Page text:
Reuters / Philippe Laurenson

RT:There are now concerns about the future. Should more have been done, should have been these terrorists monitored?

PK: There will undoubtedly be an inquiry to establish exactly what the different authorities knew of these people. But there is a world of difference between saying they were known to the police or even that they were known for terrorist related activity and being in a position to say that they were likely to do something like this.

Even if you know somebody is likely to launch an attack the practicalities of what you can do within the law to monitor them is an entirely different matter. Surveillance is hugely, costly, and not guaranteed at all. It is easy enough for people to slip away from surveillance. There are limits to the amounts of the restrictions that can be put on somebody’s movement if they are not convicted or not currently serving a sentence. So even if they are not convicted when that sentence comes to an end then there is a limit to how much future control can be put over their lives. The threat assessment is based on intelligence about what they are up to: who are they speaking to, what are they planning. Obviously if that was known or even hinted at, that this sort of attack was what they were planning then there would have been intervention.

I suspect what would be found is that they were warned of probably thousands if not tens of thousands of individuals that were on the radar in terms of terrorist related connections and activity and that is just totally impracticable to watch all of those people all of the time. It looks very easy. Why wouldn’t these people be watched? But what you have to ask how many other people were in exactly the same or even more worrying situations and could’ve been be or should’ve been watched as well. It is just not possible to do that unfortunately.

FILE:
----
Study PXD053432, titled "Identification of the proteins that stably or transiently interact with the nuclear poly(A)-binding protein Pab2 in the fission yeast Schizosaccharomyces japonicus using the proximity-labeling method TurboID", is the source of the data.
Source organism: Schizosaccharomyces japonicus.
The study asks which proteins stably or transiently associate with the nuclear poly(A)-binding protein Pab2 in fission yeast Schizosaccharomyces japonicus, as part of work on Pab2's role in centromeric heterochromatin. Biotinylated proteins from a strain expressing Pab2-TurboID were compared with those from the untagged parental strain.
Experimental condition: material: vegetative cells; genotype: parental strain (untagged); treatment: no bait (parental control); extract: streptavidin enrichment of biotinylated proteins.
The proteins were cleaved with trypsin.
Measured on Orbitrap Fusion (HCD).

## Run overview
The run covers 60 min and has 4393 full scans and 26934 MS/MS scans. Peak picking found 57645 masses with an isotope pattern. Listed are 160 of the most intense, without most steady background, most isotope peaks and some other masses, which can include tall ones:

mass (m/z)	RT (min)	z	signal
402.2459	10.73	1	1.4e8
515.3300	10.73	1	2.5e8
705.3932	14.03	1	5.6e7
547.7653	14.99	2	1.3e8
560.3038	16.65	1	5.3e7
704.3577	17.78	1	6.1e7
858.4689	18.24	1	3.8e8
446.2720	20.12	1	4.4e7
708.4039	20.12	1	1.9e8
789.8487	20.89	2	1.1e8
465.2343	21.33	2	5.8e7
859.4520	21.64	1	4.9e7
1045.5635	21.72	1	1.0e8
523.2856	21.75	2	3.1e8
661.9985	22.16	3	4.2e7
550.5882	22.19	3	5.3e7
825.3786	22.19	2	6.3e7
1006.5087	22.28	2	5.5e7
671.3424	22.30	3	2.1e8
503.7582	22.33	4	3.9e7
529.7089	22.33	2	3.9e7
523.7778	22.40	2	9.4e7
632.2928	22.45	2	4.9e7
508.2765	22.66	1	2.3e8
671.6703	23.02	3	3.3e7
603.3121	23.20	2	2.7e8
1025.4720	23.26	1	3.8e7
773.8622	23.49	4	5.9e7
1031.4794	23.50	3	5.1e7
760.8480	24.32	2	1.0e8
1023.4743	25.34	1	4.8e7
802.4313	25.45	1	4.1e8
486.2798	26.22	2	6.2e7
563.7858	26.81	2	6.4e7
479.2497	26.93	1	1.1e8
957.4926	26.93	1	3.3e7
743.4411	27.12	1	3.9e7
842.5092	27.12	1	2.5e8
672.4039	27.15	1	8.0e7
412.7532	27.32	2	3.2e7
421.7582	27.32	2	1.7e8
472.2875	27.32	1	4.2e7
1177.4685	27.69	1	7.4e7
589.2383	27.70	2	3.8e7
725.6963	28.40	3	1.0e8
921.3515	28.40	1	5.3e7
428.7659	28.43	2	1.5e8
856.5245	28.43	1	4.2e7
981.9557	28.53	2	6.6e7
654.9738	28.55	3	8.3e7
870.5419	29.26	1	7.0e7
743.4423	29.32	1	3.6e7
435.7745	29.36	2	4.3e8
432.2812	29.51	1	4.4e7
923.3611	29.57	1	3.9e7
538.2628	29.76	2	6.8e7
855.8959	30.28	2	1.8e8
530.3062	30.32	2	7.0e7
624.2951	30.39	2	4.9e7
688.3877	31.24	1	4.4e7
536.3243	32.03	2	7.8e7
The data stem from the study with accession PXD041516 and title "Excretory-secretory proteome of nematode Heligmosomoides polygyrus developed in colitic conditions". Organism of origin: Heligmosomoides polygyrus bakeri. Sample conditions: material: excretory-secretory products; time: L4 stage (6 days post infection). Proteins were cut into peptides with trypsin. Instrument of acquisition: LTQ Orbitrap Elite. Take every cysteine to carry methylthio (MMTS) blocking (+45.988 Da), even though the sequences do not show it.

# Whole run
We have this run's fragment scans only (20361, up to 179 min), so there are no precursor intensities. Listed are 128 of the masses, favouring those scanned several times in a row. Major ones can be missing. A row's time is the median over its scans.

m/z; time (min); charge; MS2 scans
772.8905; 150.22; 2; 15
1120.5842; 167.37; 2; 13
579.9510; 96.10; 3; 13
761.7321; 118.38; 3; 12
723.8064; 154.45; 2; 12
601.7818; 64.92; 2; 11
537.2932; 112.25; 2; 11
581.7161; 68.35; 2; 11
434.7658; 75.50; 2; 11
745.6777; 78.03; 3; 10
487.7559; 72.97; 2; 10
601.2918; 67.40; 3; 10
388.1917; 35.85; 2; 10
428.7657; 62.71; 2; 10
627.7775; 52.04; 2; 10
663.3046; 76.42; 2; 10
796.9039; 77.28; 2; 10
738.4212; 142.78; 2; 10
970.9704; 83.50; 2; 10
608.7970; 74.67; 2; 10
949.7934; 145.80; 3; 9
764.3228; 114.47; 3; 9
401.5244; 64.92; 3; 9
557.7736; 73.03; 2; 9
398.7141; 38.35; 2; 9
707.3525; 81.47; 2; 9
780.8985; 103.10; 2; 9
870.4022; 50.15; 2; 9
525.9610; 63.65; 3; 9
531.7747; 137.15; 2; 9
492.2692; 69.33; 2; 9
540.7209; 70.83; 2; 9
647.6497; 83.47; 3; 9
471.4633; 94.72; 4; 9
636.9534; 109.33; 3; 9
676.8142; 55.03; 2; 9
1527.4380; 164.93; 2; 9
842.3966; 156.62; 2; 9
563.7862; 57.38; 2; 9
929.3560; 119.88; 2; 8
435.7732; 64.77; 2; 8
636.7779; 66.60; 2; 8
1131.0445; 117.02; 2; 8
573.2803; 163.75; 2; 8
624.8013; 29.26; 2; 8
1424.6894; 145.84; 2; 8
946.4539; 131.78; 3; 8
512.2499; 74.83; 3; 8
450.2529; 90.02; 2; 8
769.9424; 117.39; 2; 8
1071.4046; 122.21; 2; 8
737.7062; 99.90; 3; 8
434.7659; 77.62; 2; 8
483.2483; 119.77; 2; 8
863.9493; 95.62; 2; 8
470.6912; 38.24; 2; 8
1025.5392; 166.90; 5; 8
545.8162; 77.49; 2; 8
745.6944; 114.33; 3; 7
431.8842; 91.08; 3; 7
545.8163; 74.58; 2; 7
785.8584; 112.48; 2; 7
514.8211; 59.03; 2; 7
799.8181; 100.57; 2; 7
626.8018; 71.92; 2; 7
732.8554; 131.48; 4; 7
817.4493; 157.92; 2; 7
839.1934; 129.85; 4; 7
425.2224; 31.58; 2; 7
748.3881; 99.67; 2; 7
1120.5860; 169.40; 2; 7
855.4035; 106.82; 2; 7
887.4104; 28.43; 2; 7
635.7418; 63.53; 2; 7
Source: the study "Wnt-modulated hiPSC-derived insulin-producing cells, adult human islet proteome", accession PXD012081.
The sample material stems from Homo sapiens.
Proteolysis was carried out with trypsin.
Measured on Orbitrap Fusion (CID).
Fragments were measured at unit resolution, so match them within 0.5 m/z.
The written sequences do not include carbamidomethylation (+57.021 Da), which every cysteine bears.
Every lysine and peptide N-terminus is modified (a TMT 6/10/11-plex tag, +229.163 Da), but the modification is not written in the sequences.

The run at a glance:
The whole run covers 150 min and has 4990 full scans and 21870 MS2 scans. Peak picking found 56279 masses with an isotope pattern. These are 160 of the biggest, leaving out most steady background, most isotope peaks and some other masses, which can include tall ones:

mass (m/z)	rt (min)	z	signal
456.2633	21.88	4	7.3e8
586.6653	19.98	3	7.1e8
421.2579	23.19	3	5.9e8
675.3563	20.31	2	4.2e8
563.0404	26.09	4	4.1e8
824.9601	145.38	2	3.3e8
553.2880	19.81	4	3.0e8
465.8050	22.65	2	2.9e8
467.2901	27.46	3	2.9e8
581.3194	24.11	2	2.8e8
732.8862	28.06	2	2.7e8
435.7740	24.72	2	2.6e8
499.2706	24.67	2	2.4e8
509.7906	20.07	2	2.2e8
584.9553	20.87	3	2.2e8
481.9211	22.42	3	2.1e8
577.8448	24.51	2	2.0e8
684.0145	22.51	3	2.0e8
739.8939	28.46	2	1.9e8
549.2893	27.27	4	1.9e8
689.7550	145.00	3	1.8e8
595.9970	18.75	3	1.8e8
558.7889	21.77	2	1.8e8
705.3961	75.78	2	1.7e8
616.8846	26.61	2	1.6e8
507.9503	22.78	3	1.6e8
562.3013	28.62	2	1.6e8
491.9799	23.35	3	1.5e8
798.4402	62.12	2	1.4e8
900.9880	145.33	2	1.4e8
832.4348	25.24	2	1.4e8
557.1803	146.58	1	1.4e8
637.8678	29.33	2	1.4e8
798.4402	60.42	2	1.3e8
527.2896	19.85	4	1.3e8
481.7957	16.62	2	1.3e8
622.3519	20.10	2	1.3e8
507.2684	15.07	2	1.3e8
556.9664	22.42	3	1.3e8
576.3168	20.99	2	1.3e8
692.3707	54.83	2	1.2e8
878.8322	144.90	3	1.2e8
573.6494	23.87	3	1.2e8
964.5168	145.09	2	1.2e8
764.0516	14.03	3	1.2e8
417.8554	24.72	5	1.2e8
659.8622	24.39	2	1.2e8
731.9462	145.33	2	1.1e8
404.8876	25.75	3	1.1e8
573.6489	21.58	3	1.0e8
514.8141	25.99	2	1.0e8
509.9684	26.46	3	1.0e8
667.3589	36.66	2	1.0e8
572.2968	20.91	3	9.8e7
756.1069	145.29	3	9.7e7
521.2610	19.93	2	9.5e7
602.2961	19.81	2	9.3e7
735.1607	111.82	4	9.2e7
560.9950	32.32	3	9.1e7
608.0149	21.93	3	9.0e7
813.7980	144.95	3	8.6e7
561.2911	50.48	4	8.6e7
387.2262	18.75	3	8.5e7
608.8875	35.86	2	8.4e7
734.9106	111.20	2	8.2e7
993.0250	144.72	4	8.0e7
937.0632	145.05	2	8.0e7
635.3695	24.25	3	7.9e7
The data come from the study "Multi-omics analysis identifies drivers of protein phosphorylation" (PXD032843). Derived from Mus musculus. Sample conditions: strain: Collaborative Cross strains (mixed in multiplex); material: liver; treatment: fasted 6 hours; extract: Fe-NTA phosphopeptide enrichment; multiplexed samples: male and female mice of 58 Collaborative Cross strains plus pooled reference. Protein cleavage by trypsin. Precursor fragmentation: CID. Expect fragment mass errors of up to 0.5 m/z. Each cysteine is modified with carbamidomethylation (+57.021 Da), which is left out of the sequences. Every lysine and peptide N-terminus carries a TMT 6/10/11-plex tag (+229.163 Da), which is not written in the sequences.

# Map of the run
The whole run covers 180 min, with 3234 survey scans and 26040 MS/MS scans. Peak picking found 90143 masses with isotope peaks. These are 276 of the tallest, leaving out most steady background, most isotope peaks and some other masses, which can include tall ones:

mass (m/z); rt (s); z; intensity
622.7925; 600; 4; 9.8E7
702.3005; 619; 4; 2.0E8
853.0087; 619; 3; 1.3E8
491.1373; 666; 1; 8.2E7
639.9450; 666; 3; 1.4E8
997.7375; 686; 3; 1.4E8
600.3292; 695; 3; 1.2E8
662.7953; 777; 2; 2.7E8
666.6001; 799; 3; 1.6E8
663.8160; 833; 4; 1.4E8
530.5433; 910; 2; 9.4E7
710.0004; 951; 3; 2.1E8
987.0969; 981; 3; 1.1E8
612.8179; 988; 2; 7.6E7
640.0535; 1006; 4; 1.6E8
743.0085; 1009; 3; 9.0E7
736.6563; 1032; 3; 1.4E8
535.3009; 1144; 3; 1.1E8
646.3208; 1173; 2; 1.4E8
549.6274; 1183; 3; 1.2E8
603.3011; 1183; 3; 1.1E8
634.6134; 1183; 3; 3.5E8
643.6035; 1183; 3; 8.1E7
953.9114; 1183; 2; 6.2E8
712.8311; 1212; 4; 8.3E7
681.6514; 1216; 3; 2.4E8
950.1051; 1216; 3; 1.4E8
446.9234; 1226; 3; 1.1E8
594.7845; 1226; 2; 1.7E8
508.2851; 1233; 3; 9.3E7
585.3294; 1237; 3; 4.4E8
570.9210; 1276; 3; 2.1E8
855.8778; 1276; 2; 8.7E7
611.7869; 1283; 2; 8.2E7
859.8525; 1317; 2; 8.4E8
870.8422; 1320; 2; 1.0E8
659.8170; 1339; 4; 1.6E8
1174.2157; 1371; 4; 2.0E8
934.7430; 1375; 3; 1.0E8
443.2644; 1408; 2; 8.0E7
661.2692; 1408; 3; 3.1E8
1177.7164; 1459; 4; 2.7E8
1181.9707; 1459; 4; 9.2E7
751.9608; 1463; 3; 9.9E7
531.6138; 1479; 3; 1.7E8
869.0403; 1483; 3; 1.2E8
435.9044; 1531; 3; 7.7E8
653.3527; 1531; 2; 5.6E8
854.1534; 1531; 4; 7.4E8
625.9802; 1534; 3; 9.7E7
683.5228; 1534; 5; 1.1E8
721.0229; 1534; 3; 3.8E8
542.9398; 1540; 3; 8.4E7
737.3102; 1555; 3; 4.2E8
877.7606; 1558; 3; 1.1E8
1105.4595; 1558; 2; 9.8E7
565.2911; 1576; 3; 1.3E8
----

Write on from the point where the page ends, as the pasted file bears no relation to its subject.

A man places a rose as people continue to pay tribute in front of the offices of the weekly satirical newspaper Charlie Hebdo in Paris January 10, 2015.(Reuters / Pascal Rossignol)

RT:The British intelligence officials warned on more attacks and said there is a real concern. Do you think that Europe should really be preparing for that? How does it prepare for that?

PK: I think every country has been aware of that for some time. Certainly the police and the security services in every country would have been aware of that fact for some time. That is that IRA [Irish Republican Army] said to Margaret Thatcher: “We only have to be lucky once - you have to be lucky all the time.”

You have got this situation where even with the might of the states and all the resources available to them - and I should point out that the resources available to the states in the UK have been significantly cut by this government over the last 5 years on the back of austerity - there are significantly less police and significantly less specialist resources in all the police and security services than it was 5 years ago. But even with all the might of the state there is a limit of what you can do. And you cannot know everything, and you cannot be everywhere, and you cannot prevent everything.

The point that was mentioned about two brothers in France being not immigrants themselves but French citizens born of immigrant parents. That is an extremely worrying thing as well because border control is not going to solve that problem out for you. Those people if they are radicalized are within your country’s borders already. Thinking back to 7/7 [the 7 July 2005 London bombings] the two bombers in the UK were UK citizens of origins beyond Britain.

The statements, views and opinions expressed in this column are solely those of the author and do not necessarily represent those of RT.